Verso la seconda legge per l’assistenza psichiatrica in Italia: la psichiatria alla ricerca di un’identità

  • Ester Stocco
  • Giovanni Del Missier
  • Claudia Dario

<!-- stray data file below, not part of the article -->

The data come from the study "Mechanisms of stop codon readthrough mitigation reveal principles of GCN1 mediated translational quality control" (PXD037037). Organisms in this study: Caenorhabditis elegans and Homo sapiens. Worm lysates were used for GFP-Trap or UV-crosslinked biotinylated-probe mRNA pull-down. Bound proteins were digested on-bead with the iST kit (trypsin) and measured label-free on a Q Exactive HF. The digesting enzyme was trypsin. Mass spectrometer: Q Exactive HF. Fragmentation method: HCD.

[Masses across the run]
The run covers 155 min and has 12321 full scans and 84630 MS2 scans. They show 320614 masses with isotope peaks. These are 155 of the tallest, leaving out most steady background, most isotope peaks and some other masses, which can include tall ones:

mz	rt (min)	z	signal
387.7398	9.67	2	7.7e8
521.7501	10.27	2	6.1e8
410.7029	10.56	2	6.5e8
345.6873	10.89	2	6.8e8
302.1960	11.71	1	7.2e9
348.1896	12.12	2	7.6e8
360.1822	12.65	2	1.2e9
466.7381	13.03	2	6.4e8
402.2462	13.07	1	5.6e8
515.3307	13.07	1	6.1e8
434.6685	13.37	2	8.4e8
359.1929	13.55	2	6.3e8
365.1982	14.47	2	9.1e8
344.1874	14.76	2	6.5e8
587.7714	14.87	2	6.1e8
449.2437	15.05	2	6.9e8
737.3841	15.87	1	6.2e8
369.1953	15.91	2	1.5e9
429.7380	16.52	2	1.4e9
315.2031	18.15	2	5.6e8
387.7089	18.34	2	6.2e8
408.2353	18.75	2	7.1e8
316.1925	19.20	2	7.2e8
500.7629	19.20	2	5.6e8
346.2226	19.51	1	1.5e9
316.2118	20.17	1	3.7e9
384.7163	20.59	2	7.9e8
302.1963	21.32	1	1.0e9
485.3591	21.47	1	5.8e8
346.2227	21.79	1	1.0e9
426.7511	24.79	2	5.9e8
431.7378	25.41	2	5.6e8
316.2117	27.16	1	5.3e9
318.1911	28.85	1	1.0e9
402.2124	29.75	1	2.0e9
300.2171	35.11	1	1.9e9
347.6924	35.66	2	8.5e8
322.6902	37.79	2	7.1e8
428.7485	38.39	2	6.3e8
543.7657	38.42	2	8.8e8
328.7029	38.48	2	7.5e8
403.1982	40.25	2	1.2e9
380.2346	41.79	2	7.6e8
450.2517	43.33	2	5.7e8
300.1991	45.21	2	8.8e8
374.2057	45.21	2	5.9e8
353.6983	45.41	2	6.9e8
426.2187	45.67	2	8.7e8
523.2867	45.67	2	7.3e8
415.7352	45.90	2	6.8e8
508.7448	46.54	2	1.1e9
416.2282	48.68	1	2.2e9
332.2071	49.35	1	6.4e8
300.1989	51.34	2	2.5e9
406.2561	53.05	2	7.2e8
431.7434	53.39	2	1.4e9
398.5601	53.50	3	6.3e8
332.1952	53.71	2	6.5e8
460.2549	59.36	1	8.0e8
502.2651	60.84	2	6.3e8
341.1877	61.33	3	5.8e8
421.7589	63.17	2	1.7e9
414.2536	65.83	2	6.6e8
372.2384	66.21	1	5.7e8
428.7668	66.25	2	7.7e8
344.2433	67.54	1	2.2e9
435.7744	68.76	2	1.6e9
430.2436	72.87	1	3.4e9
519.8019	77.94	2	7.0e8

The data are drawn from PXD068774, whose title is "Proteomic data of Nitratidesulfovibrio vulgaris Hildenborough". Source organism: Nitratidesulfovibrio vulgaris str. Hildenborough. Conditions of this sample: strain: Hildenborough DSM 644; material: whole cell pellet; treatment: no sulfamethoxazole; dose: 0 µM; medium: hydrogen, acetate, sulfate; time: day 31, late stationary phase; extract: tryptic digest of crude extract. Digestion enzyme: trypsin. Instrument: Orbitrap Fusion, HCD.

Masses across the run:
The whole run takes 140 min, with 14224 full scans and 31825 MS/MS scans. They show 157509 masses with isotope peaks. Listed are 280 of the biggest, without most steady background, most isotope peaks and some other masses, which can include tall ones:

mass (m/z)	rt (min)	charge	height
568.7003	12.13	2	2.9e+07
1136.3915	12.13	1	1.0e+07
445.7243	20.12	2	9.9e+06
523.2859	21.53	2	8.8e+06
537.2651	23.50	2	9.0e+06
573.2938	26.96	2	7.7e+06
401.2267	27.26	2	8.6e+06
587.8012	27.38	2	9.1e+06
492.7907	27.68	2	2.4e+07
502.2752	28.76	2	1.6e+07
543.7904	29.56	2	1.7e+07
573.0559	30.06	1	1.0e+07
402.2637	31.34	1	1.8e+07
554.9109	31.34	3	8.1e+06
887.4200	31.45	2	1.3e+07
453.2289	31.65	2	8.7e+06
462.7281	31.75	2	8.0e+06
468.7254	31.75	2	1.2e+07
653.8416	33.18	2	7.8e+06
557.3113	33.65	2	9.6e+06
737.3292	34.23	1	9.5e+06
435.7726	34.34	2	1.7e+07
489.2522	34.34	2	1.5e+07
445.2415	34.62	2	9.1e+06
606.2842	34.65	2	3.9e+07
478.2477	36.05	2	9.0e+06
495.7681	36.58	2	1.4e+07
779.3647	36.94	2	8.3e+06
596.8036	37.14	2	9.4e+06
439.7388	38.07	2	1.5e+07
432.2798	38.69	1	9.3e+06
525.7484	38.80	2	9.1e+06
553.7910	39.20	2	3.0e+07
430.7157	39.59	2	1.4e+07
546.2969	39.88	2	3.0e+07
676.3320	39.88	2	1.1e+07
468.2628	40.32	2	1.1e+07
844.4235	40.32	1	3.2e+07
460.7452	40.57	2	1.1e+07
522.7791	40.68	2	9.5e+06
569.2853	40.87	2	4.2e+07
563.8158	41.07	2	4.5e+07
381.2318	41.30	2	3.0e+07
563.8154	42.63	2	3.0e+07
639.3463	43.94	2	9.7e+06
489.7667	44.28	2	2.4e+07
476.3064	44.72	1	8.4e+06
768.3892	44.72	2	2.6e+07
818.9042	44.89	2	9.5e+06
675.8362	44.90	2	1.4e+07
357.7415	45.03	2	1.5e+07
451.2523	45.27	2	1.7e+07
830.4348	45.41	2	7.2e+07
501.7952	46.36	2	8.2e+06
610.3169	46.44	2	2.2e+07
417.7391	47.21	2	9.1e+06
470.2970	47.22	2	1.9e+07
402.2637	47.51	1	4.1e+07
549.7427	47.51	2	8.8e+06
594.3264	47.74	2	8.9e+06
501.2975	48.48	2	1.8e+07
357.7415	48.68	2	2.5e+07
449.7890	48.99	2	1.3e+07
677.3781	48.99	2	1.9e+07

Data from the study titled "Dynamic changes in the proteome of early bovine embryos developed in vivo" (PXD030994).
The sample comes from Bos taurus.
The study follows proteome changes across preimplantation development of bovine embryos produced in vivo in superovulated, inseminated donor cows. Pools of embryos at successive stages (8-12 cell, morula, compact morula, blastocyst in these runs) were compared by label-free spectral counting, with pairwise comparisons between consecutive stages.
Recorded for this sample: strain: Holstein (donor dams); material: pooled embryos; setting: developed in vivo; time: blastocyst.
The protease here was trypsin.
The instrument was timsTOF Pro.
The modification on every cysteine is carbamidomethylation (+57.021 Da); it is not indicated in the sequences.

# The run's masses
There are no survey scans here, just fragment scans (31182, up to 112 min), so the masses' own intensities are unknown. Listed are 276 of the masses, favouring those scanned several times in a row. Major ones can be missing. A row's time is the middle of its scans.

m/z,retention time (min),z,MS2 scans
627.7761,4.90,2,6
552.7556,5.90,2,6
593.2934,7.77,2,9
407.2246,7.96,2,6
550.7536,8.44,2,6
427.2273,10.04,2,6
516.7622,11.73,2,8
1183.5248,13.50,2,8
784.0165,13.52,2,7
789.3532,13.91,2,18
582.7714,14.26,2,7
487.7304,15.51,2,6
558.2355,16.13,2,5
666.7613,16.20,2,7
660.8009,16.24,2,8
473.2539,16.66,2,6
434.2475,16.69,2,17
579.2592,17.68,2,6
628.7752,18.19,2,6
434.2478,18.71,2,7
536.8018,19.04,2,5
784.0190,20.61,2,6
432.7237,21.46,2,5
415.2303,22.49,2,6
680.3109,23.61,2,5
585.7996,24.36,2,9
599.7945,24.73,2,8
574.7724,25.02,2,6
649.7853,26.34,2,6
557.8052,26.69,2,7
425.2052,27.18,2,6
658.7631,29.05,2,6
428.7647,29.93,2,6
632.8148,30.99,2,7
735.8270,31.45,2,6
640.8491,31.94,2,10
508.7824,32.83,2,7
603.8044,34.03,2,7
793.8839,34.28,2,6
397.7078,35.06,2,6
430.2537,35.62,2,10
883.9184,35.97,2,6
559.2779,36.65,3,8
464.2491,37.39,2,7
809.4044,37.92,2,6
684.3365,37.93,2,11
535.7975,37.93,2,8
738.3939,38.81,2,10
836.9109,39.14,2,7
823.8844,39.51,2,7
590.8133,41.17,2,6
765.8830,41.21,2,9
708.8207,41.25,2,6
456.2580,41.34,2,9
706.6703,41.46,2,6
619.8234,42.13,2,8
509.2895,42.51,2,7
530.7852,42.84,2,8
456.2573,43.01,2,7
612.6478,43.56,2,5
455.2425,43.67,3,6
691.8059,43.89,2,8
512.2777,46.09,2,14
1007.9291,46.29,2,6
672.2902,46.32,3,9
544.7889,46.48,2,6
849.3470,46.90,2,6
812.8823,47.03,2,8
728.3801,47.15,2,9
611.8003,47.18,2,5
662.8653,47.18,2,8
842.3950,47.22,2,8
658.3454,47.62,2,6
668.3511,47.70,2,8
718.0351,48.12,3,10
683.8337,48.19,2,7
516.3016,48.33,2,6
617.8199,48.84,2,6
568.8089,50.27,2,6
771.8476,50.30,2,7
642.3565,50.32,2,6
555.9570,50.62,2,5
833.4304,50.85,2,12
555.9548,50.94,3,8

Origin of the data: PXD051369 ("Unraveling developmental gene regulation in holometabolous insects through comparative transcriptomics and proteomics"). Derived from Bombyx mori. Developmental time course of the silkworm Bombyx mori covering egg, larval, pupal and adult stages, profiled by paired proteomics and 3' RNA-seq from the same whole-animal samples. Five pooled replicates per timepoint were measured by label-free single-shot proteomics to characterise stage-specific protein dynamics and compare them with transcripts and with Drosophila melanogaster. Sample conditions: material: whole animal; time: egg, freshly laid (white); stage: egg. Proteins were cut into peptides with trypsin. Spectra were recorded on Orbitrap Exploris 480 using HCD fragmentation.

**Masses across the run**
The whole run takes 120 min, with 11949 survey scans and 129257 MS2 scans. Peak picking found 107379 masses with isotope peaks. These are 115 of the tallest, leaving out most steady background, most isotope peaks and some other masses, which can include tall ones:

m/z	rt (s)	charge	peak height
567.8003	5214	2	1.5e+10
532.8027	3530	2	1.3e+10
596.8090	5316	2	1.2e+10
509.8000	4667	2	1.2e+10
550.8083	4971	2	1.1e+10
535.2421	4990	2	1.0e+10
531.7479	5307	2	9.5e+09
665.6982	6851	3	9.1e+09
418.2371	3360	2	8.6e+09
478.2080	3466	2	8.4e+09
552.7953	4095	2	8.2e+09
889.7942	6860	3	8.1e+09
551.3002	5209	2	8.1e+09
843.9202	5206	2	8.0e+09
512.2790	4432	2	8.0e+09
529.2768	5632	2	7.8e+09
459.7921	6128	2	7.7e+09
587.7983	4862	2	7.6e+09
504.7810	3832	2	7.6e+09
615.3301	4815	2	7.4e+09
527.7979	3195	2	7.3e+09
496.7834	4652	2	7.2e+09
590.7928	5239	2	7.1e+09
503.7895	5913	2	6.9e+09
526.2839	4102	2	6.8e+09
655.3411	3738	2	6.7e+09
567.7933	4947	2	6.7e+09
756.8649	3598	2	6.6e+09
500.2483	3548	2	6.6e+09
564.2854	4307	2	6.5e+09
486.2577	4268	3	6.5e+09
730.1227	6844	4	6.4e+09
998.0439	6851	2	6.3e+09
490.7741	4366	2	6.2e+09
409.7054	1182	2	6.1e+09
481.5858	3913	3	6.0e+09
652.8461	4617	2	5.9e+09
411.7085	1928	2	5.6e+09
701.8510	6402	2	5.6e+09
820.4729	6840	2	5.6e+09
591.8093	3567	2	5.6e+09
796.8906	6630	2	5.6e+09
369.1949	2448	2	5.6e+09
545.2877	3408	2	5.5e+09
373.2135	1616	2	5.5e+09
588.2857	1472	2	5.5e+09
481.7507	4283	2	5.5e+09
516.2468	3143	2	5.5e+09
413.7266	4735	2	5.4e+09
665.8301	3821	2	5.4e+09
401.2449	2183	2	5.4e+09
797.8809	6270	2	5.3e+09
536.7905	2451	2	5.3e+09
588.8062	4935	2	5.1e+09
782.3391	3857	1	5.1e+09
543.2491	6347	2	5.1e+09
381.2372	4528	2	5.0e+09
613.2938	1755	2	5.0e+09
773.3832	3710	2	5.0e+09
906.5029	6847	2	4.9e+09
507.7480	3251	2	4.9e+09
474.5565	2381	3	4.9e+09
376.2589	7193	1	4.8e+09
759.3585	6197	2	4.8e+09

This work (which is linked to the article written by L. Testa, A. Piazzi and C. Dario published in the previous issue of the magazine) aims to offer an interpretation of the history of Italian psychiatry from the Second World War until 1968. Starting from the first and important Italian law on psychiatry, the Giolitti Law of 1904, the authors examine the experiences and psychiatric practices that have brought about the enactment of the second Italian psychiatric law: the Mariotti Law of 1968. With the law of 1904 the psychiatrist, referred to then as “freniatra” (another term for psychiatrist), was obliged to act as a guardian of the “alienated”, who, when viewed exclusively in custodian terms intent on offering social protection, were relegated to the so-called asylums. The authors begin their consideration from this state of affairs, where the alienated individual was seen as a delinquent and was described as such in criminal records, to then describe a 60-year-long process involving the psychiatrist-custodian before finally being recognized in his medical identity. Such a recognition was endorsed by the law Mariotti, with which the alienated would lose the connotations of delinquent to take on those of an ill person. A sinergy between two elements was important in achieving this result: on the one hand the new cultural climate of the 60s, open to the search for a possible therapy for the mentally ill; on the other hand the union of almost all public psychiatrists in a strong, determined and close-knit trade union association: the AMOPI (Association of doctors of Italian psychiatric hospitals), founded in 1959. The “AMOPI bulletin” published by the latter carried out an important role in the cultural and political debate that preceded and accompanied the enactment of the Mariotti law and today represents a fundamentally important historical source in the reconstruction of these events, as the extensive use made in this article testifies.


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